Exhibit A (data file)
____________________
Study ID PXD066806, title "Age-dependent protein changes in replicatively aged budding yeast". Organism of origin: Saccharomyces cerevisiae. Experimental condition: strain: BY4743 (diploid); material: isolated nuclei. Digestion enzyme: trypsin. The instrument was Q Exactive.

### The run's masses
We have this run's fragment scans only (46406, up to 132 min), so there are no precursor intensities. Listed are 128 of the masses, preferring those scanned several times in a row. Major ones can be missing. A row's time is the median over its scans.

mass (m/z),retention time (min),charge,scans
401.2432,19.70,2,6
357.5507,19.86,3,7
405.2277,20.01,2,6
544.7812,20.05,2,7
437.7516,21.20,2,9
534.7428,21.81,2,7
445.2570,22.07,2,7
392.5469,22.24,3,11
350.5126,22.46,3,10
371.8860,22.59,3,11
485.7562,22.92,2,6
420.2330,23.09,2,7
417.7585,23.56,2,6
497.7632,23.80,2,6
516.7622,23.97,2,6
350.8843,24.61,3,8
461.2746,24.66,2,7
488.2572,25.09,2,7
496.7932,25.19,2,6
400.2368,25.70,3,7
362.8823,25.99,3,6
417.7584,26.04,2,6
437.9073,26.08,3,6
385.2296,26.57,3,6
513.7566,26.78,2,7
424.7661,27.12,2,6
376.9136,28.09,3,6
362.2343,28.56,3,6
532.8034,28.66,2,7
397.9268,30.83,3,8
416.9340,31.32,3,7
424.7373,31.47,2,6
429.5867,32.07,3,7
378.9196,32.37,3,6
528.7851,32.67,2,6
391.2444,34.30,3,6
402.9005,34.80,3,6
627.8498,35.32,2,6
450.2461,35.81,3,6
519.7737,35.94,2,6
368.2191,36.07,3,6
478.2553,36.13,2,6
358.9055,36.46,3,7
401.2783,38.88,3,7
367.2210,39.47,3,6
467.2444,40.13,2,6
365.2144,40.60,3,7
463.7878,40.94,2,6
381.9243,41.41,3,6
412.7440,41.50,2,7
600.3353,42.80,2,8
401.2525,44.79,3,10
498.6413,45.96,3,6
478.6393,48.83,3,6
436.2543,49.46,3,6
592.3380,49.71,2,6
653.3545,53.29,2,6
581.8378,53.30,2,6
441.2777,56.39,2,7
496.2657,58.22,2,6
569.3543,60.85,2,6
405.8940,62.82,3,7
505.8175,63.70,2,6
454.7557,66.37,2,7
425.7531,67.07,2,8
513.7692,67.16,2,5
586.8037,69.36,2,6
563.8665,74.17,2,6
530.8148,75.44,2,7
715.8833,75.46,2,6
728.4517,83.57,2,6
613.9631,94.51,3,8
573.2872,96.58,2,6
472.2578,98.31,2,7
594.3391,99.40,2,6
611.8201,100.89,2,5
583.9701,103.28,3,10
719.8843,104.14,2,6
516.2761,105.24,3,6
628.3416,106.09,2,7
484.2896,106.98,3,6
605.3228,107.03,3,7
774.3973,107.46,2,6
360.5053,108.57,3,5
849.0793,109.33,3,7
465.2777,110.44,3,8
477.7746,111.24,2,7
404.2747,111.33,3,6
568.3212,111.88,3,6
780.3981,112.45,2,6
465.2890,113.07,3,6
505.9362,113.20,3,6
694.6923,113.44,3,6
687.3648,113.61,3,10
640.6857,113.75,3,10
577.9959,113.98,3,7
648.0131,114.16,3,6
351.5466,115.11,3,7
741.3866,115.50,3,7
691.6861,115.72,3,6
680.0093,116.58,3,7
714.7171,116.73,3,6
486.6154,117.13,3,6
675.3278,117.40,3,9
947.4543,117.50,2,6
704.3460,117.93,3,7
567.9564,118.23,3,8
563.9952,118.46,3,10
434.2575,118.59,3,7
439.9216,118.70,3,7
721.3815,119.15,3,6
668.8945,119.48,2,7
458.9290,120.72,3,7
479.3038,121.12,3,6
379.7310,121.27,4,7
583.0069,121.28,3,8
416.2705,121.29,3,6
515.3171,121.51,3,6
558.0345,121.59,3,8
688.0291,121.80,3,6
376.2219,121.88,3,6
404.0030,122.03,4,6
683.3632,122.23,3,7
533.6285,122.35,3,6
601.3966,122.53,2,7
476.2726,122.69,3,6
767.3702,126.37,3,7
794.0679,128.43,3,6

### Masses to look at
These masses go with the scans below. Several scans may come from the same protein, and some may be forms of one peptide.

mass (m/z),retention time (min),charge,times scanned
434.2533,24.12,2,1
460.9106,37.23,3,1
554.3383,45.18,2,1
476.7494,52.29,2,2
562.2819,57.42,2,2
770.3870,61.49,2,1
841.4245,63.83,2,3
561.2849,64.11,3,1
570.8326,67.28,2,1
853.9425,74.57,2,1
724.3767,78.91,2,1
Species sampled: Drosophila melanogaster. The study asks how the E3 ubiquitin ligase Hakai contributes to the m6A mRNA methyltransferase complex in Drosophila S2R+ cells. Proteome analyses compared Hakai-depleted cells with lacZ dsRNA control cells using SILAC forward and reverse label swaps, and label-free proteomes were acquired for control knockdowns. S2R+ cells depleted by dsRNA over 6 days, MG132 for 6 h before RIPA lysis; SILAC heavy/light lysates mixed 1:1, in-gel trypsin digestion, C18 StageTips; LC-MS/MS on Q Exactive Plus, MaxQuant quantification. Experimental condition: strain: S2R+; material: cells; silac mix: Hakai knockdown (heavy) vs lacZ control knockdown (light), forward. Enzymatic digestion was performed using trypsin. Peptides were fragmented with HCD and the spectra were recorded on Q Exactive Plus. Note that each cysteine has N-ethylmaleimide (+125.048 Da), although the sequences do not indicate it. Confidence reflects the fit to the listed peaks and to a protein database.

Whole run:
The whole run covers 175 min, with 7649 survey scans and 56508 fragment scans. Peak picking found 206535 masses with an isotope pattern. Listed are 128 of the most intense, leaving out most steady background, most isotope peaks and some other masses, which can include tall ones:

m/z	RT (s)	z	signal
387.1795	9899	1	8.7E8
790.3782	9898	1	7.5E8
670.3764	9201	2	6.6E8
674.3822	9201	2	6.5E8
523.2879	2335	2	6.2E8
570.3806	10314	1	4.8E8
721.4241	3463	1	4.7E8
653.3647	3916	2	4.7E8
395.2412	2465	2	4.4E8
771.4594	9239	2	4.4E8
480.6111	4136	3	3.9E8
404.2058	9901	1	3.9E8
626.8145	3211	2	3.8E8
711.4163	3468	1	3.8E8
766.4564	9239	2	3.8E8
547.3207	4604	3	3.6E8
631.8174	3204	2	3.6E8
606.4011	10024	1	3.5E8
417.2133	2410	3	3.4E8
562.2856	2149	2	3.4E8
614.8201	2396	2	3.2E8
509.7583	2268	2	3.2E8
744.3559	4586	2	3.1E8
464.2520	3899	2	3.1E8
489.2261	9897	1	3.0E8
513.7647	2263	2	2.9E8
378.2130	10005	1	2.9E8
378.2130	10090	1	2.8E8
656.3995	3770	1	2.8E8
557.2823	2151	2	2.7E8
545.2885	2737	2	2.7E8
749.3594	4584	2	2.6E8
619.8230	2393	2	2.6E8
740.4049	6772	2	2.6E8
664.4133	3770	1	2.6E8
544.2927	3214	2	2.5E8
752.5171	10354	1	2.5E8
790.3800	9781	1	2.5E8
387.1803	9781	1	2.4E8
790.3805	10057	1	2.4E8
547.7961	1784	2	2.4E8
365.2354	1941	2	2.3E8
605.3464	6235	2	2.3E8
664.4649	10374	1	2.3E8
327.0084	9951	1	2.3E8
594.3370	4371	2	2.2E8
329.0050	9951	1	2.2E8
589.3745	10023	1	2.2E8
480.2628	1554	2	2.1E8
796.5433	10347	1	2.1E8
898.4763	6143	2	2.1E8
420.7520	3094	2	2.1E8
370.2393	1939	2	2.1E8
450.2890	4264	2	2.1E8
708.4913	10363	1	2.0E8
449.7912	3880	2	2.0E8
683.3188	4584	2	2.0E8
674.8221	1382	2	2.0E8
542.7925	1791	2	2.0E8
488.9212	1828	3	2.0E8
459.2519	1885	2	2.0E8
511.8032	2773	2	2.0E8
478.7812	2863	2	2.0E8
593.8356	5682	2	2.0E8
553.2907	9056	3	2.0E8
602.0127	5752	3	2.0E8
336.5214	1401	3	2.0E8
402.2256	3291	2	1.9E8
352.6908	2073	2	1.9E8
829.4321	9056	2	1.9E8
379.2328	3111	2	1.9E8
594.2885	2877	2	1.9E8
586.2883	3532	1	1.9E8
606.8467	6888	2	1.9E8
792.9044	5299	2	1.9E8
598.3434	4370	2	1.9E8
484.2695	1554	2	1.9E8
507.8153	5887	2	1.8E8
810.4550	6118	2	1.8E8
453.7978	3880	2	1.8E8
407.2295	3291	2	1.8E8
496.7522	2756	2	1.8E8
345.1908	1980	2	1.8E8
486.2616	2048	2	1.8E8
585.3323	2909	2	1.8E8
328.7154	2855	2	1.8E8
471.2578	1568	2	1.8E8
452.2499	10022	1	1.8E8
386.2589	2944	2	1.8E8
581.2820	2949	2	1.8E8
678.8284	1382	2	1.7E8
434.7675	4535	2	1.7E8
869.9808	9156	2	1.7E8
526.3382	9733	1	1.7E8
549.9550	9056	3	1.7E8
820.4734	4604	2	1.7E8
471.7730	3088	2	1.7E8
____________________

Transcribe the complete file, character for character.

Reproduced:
Study ID PXD066806, title "Age-dependent protein changes in replicatively aged budding yeast". Organism of origin: Saccharomyces cerevisiae. Experimental condition: strain: BY4743 (diploid); material: isolated nuclei. Digestion enzyme: trypsin. The instrument was Q Exactive.

### The run's masses
We have this run's fragment scans only (46406, up to 132 min), so there are no precursor intensities. Listed are 128 of the masses, preferring those scanned several times in a row. Major ones can be missing. A row's time is the median over its scans.

mass (m/z),retention time (min),charge,scans
401.2432,19.70,2,6
357.5507,19.86,3,7
405.2277,20.01,2,6
544.7812,20.05,2,7
437.7516,21.20,2,9
534.7428,21.81,2,7
445.2570,22.07,2,7
392.5469,22.24,3,11
350.5126,22.46,3,10
371.8860,22.59,3,11
485.7562,22.92,2,6
420.2330,23.09,2,7
417.7585,23.56,2,6
497.7632,23.80,2,6
516.7622,23.97,2,6
350.8843,24.61,3,8
461.2746,24.66,2,7
488.2572,25.09,2,7
496.7932,25.19,2,6
400.2368,25.70,3,7
362.8823,25.99,3,6
417.7584,26.04,2,6
437.9073,26.08,3,6
385.2296,26.57,3,6
513.7566,26.78,2,7
424.7661,27.12,2,6
376.9136,28.09,3,6
362.2343,28.56,3,6
532.8034,28.66,2,7
397.9268,30.83,3,8
416.9340,31.32,3,7
424.7373,31.47,2,6
429.5867,32.07,3,7
378.9196,32.37,3,6
528.7851,32.67,2,6
391.2444,34.30,3,6
402.9005,34.80,3,6
627.8498,35.32,2,6
450.2461,35.81,3,6
519.7737,35.94,2,6
368.2191,36.07,3,6
478.2553,36.13,2,6
358.9055,36.46,3,7
401.2783,38.88,3,7
367.2210,39.47,3,6
467.2444,40.13,2,6
365.2144,40.60,3,7
463.7878,40.94,2,6
381.9243,41.41,3,6
412.7440,41.50,2,7
600.3353,42.80,2,8
401.2525,44.79,3,10
498.6413,45.96,3,6
478.6393,48.83,3,6
436.2543,49.46,3,6
592.3380,49.71,2,6
653.3545,53.29,2,6
581.8378,53.30,2,6
441.2777,56.39,2,7
496.2657,58.22,2,6
569.3543,60.85,2,6
405.8940,62.82,3,7
505.8175,63.70,2,6
454.7557,66.37,2,7
425.7531,67.07,2,8
513.7692,67.16,2,5
586.8037,69.36,2,6
563.8665,74.17,2,6
530.8148,75.44,2,7
715.8833,75.46,2,6
728.4517,83.57,2,6
613.9631,94.51,3,8
573.2872,96.58,2,6
472.2578,98.31,2,7
594.3391,99.40,2,6
611.8201,100.89,2,5
583.9701,103.28,3,10
719.8843,104.14,2,6
516.2761,105.24,3,6
628.3416,106.09,2,7
484.2896,106.98,3,6
605.3228,107.03,3,7
774.3973,107.46,2,6
360.5053,108.57,3,5
849.0793,109.33,3,7
465.2777,110.44,3,8
477.7746,111.24,2,7
404.2747,111.33,3,6
568.3212,111.88,3,6
780.3981,112.45,2,6
465.2890,113.07,3,6
505.9362,113.20,3,6
694.6923,113.44,3,6
687.3648,113.61,3,10
640.6857,113.75,3,10
577.9959,113.98,3,7
648.0131,114.16,3,6
351.5466,115.11,3,7
741.3866,115.50,3,7
691.6861,115.72,3,6
680.0093,116.58,3,7
714.7171,116.73,3,6
486.6154,117.13,3,6
675.3278,117.40,3,9
947.4543,117.50,2,6
704.3460,117.93,3,7
567.9564,118.23,3,8
563.9952,118.46,3,10
434.2575,118.59,3,7
439.9216,118.70,3,7
721.3815,119.15,3,6
668.8945,119.48,2,7
458.9290,120.72,3,7
479.3038,121.12,3,6
379.7310,121.27,4,7
583.0069,121.28,3,8
416.2705,121.29,3,6
515.3171,121.51,3,6
558.0345,121.59,3,8
688.0291,121.80,3,6
376.2219,121.88,3,6
404.0030,122.03,4,6
683.3632,122.23,3,7
533.6285,122.35,3,6
601.3966,122.53,2,7
476.2726,122.69,3,6
767.3702,126.37,3,7
794.0679,128.43,3,6

### Masses to look at
These masses go with the scans below. Several scans may come from the same protein, and some may be forms of one peptide.

mass (m/z),retention time (min),charge,times scanned
434.2533,24.12,2,1
460.9106,37.23,3,1
554.3383,45.18,2,1
476.7494,52.29,2,2
562.2819,57.42,2,2
770.3870,61.49,2,1
841.4245,63.83,2,3
561.2849,64.11,3,1
570.8326,67.28,2,1
853.9425,74.57,2,1
724.3767,78.91,2,1
Species sampled: Drosophila melanogaster. The study asks how the E3 ubiquitin ligase Hakai contributes to the m6A mRNA methyltransferase complex in Drosophila S2R+ cells. Proteome analyses compared Hakai-depleted cells with lacZ dsRNA control cells using SILAC forward and reverse label swaps, and label-free proteomes were acquired for control knockdowns. S2R+ cells depleted by dsRNA over 6 days, MG132 for 6 h before RIPA lysis; SILAC heavy/light lysates mixed 1:1, in-gel trypsin digestion, C18 StageTips; LC-MS/MS on Q Exactive Plus, MaxQuant quantification. Experimental condition: strain: S2R+; material: cells; silac mix: Hakai knockdown (heavy) vs lacZ control knockdown (light), forward. Enzymatic digestion was performed using trypsin. Peptides were fragmented with HCD and the spectra were recorded on Q Exactive Plus. Note that each cysteine has N-ethylmaleimide (+125.048 Da), although the sequences do not indicate it. Confidence reflects the fit to the listed peaks and to a protein database.

Whole run:
The whole run covers 175 min, with 7649 survey scans and 56508 fragment scans. Peak picking found 206535 masses with an isotope pattern. Listed are 128 of the most intense, leaving out most steady background, most isotope peaks and some other masses, which can include tall ones:

m/z	RT (s)	z	signal
387.1795	9899	1	8.7E8
790.3782	9898	1	7.5E8
670.3764	9201	2	6.6E8
674.3822	9201	2	6.5E8
523.2879	2335	2	6.2E8
570.3806	10314	1	4.8E8
721.4241	3463	1	4.7E8
653.3647	3916	2	4.7E8
395.2412	2465	2	4.4E8
771.4594	9239	2	4.4E8
480.6111	4136	3	3.9E8
404.2058	9901	1	3.9E8
626.8145	3211	2	3.8E8
711.4163	3468	1	3.8E8
766.4564	9239	2	3.8E8
547.3207	4604	3	3.6E8
631.8174	3204	2	3.6E8
606.4011	10024	1	3.5E8
417.2133	2410	3	3.4E8
562.2856	2149	2	3.4E8
614.8201	2396	2	3.2E8
509.7583	2268	2	3.2E8
744.3559	4586	2	3.1E8
464.2520	3899	2	3.1E8
489.2261	9897	1	3.0E8
513.7647	2263	2	2.9E8
378.2130	10005	1	2.9E8
378.2130	10090	1	2.8E8
656.3995	3770	1	2.8E8
557.2823	2151	2	2.7E8
545.2885	2737	2	2.7E8
749.3594	4584	2	2.6E8
619.8230	2393	2	2.6E8
740.4049	6772	2	2.6E8
664.4133	3770	1	2.6E8
544.2927	3214	2	2.5E8
752.5171	10354	1	2.5E8
790.3800	9781	1	2.5E8
387.1803	9781	1	2.4E8
790.3805	10057	1	2.4E8
547.7961	1784	2	2.4E8
365.2354	1941	2	2.3E8
605.3464	6235	2	2.3E8
664.4649	10374	1	2.3E8
327.0084	9951	1	2.3E8
594.3370	4371	2	2.2E8
329.0050	9951	1	2.2E8
589.3745	10023	1	2.2E8
480.2628	1554	2	2.1E8
796.5433	10347	1	2.1E8
898.4763	6143	2	2.1E8
420.7520	3094	2	2.1E8
370.2393	1939	2	2.1E8
450.2890	4264	2	2.1E8
708.4913	10363	1	2.0E8
449.7912	3880	2	2.0E8
683.3188	4584	2	2.0E8
674.8221	1382	2	2.0E8
542.7925	1791	2	2.0E8
488.9212	1828	3	2.0E8
459.2519	1885	2	2.0E8
511.8032	2773	2	2.0E8
478.7812	2863	2	2.0E8
593.8356	5682	2	2.0E8
553.2907	9056	3	2.0E8
602.0127	5752	3	2.0E8
336.5214	1401	3	2.0E8
402.2256	3291	2	1.9E8
352.6908	2073	2	1.9E8
829.4321	9056	2	1.9E8
379.2328	3111	2	1.9E8
594.2885	2877	2	1.9E8
586.2883	3532	1	1.9E8
606.8467	6888	2	1.9E8
792.9044	5299	2	1.9E8
598.3434	4370	2	1.9E8
484.2695	1554	2	1.9E8
507.8153	5887	2	1.8E8
810.4550	6118	2	1.8E8
453.7978	3880	2	1.8E8
407.2295	3291	2	1.8E8
496.7522	2756	2	1.8E8
345.1908	1980	2	1.8E8
486.2616	2048	2	1.8E8
585.3323	2909	2	1.8E8
328.7154	2855	2	1.8E8
471.2578	1568	2	1.8E8
452.2499	10022	1	1.8E8
386.2589	2944	2	1.8E8
581.2820	2949	2	1.8E8
678.8284	1382	2	1.7E8
434.7675	4535	2	1.7E8
869.9808	9156	2	1.7E8
526.3382	9733	1	1.7E8
549.9550	9056	3	1.7E8
820.4734	4604	2	1.7E8
471.7730	3088	2	1.7E8